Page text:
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Page 118 text:
EING a stranger in San Francisco, without friends
or relatives who could show me this metropolis of
the Pacific, I started out to find for myself the points
of interest. Boarding a Mission Street car, I was
politely informed to either pay my fare or get off,
and I will assure that I immediately complied with
the demand. I rode out Mission Street until I heard
the conductor call out, "Fourteenth Street,', and then I
got off. I have often tried to figure out, but never
could quite tell why I left the car there, unless the
atmosphere, which I afterwards found out was in-
fected, had affected me.
I wandered leisurely up Fourteenth Street until I
came to a building with a wide, inviting entrance,
which had above the door the following inscription,
"College of Physicians and Surgeons." I had not
stood there for more than two or three seconds until
I became aware of a cloudburst, which seemed to
cover only a few feet of space, of which I was the
center. Then such a shout of laughter as I heard!
I was about to walk away, looking like a drowned
rat, when a dark-complexioned fellow of slender build,
wearing a long coat well padded at the shoulders,
his trousers neatly pressed, and a black derby hat,
approached me. I-Iis roguish, dark eye and smooth
manner seemed to overpower me completely. As he
came closer, I understood him to be saying some-
thing about hypnotizing me. This indeed set me to
thinking. I looked in all directions for some avenue
of escape, but for some reason was unable to go.
He beckoned me in at the basement door, something
told me not to go, but I was powerless against his
will. I followed through a dark basement and num-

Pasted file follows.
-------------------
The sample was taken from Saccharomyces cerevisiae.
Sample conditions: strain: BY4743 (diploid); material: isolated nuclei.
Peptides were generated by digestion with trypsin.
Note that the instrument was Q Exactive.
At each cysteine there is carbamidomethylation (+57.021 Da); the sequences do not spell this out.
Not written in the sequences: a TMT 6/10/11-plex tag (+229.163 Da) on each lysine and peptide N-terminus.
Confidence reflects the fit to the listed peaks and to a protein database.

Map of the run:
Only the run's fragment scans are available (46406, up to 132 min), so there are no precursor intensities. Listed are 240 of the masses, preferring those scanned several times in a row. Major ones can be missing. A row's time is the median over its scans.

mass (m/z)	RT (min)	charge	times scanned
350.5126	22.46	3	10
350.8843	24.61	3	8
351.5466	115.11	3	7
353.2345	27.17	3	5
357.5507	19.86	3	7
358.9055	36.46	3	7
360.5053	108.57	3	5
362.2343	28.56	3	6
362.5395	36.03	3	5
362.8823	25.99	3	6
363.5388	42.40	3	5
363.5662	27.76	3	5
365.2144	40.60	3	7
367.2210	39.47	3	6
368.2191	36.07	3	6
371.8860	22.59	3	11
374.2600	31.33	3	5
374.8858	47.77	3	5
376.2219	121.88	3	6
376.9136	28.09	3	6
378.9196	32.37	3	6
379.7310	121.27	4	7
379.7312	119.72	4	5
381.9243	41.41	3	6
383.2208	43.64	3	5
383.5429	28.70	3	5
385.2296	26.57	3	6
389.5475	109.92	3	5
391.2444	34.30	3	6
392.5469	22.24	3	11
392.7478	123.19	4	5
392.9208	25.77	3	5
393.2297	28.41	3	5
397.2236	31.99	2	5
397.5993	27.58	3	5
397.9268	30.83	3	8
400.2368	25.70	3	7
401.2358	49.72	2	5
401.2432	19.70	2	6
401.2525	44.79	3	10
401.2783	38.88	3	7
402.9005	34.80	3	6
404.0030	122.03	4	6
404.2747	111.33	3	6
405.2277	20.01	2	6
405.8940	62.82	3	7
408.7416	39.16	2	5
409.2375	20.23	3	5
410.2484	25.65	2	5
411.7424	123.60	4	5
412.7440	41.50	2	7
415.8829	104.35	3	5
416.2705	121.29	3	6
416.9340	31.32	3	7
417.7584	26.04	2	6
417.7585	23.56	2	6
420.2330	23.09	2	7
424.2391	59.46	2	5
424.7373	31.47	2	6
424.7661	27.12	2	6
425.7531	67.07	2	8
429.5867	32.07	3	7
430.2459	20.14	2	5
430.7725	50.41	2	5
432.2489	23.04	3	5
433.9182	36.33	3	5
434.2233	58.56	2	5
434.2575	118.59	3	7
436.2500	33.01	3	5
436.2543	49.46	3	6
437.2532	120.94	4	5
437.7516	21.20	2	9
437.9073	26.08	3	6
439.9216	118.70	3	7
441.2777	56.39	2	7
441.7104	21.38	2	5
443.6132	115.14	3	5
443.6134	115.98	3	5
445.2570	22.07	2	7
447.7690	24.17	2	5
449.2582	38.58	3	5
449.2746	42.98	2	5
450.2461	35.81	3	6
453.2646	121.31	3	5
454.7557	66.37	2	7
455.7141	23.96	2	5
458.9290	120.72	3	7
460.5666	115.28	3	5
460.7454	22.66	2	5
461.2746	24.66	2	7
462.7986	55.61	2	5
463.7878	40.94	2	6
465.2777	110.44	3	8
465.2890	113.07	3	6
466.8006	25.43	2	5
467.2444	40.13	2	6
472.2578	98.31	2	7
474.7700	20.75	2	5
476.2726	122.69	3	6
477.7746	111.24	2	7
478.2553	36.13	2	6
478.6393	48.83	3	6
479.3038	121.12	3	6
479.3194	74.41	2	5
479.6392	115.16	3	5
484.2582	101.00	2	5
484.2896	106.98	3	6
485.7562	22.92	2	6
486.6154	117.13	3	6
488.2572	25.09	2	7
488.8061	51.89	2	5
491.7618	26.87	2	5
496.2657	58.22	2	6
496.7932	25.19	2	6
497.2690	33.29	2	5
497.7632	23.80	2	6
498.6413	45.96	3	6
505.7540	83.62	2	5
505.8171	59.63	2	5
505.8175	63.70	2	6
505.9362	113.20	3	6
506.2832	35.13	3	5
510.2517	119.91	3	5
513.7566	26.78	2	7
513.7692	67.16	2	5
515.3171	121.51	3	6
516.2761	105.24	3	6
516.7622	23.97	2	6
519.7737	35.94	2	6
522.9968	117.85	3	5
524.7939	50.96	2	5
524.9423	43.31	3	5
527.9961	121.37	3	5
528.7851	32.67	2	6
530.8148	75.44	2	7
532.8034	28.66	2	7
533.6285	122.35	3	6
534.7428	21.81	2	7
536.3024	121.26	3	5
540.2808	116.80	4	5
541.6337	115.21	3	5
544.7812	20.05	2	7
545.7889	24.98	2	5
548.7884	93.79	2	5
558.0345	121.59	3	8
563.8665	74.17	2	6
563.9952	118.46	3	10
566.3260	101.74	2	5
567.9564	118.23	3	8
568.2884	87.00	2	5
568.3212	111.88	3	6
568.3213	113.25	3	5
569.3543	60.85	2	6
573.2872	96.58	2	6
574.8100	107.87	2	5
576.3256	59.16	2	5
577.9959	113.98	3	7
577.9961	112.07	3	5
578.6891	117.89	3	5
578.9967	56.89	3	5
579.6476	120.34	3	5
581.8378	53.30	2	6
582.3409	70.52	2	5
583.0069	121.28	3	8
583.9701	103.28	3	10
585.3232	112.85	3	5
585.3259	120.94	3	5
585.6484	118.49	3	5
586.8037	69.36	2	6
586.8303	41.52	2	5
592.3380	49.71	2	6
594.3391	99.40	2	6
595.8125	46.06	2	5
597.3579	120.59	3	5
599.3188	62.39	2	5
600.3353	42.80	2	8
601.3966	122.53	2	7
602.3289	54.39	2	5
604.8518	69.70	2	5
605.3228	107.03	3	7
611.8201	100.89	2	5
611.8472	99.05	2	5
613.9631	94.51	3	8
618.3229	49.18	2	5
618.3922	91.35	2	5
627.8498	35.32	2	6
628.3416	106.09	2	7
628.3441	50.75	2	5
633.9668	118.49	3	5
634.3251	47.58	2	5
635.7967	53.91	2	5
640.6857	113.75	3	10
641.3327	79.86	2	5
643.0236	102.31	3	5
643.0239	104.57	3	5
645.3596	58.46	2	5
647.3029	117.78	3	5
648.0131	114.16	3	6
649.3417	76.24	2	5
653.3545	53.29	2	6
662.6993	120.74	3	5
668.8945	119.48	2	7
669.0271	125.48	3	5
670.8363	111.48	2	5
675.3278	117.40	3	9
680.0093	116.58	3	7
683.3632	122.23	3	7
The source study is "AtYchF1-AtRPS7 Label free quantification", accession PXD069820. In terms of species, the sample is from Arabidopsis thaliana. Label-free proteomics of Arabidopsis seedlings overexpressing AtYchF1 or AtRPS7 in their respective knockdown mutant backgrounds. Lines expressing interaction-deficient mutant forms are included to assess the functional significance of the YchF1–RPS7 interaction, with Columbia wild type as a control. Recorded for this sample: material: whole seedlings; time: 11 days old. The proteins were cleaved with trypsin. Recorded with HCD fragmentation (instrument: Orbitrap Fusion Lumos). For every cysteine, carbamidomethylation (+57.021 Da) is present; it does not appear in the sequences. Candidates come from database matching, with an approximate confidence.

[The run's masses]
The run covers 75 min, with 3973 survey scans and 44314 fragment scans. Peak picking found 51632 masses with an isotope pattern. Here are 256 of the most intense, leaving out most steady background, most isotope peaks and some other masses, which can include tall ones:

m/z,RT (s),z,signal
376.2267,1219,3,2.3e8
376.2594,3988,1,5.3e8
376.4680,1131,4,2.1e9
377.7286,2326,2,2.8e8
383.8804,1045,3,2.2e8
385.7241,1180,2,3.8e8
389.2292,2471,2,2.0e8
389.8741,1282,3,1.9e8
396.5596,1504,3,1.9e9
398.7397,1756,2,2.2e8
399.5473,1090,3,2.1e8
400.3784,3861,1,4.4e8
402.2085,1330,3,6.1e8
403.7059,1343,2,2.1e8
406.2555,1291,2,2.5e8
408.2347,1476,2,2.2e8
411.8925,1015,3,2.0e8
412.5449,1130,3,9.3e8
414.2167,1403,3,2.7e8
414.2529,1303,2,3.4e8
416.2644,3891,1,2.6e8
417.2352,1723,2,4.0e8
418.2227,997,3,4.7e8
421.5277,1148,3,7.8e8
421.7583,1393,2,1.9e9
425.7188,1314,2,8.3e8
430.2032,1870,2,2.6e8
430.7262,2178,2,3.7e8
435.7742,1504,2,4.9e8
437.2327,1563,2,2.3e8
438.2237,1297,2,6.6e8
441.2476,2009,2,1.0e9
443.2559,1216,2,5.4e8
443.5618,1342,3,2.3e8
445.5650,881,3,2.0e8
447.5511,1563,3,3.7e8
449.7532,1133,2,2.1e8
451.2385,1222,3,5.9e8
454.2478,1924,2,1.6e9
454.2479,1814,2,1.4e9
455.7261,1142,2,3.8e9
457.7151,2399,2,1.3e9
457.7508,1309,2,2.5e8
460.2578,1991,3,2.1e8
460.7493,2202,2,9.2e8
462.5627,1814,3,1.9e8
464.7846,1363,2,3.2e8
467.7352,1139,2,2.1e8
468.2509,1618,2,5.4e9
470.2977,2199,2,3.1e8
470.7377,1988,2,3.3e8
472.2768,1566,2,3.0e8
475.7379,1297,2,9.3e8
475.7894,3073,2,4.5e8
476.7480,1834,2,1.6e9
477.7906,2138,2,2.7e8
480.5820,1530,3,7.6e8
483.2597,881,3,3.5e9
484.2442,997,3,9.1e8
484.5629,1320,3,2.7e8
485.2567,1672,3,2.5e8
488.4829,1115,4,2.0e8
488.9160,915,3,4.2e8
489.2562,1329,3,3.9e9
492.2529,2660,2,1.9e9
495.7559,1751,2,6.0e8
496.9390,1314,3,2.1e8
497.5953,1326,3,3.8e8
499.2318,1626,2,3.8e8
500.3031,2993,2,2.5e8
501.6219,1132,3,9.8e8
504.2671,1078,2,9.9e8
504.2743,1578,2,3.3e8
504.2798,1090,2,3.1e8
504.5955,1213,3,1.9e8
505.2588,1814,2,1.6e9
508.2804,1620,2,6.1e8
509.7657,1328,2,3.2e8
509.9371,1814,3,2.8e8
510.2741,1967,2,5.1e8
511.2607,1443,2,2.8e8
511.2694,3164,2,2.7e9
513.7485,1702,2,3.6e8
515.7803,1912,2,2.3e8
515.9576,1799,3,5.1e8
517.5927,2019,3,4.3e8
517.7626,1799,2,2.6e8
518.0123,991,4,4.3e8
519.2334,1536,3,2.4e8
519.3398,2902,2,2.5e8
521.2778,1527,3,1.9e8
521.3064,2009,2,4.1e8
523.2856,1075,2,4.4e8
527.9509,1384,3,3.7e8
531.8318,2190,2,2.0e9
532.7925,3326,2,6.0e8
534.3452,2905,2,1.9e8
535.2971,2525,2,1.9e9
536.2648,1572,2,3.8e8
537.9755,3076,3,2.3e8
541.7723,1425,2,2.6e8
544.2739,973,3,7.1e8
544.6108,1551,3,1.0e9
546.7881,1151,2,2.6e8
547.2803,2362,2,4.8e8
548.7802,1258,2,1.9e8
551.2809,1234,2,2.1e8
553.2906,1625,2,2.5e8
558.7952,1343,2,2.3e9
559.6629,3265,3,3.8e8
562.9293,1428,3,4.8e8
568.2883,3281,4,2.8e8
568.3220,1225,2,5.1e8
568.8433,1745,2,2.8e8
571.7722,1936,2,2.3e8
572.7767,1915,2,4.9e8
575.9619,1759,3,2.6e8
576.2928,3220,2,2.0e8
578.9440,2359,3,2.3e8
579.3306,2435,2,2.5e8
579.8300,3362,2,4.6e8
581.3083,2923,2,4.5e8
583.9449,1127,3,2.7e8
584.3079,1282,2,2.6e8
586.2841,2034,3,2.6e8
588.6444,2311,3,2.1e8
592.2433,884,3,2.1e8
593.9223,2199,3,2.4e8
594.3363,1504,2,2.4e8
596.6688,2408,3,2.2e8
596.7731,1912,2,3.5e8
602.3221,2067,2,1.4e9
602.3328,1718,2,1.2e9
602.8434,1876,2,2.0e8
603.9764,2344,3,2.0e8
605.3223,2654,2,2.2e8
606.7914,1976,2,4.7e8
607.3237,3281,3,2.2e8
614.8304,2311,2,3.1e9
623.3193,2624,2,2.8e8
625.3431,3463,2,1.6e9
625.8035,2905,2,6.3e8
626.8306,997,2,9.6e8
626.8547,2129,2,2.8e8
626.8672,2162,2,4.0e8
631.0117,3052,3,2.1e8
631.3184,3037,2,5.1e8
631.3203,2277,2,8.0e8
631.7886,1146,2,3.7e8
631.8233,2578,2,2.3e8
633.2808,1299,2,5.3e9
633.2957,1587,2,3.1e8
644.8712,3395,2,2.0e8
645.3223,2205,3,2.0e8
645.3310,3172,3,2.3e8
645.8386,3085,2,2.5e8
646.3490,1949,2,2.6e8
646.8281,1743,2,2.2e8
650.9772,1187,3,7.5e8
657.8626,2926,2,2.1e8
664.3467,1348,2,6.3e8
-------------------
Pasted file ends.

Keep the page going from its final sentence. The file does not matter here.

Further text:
berless corridors, until at last we came into a room
about twelve by fifty, filled with tables, around which
were seated men, who I afterwards found out were
dental students. These fellows were all engaged in
Page 117 text:
FRESHMAN DENTAL CLASS
Page 119 text:
cutting various articles from blocks of plaster. I took
a seat centrally located beside a fellow who had an
extraordinarily large head, Roosevelt teeth, and with
his hair combed into a,ridiculous pompadour. Beside
him sat a curly-headed rascal, whom they called
"Silvest," who mumbled continually to himself. All
I could make out were the words, "Pauline, lemons,
and garden of love." I figured' that he had been
disappointed in love. and let it go at that.
On his right sat a large, burly fellow, with his
head set at an angle of thirty-three and a half
degrees, who said nothing more than, "Why, oh!
Further to my left sat a little Jap, who seemed to
be deeply interested in his work, while some of the
boys joshed him about "old folks." just whom they
referred to T was unable to find out.
lleside the lad from the Flowery Kingdom sat a
long, gaunt fellow in a gray sweater vest, who con-
tinually tormented Silvest with remarks about money
and sailors. V
A light-complexioned fellow with glasses next
attracted my attention by his remarks about "Creoles
and strawberry blondes." Pompadoura informed me
that the blonde young man was extremely lucky in
games of chance.
A slow, deep drawl drew my gaze toward a darkg
complexioned fellow wearing an old war-time derby,
who complained of having lost a case on account of
dropping his scalpel on the pavement.
An Englishman, who seemed to be doing more
advanced work, ignored the rest of the boys and sat
silently chewing his pipe-stem.
Near his knobs sat a full-moon-faced fellow, who
had a pronunciation peculiar to itself, and most pro-
nounced on the words "noive" and "boid." His con-
versation was freely sprinkled with feline sneezes.
On my right sat one of the finest looking boys I
have ever seen. l-le must have been born of royal
blood, as the other boys all removed their hats when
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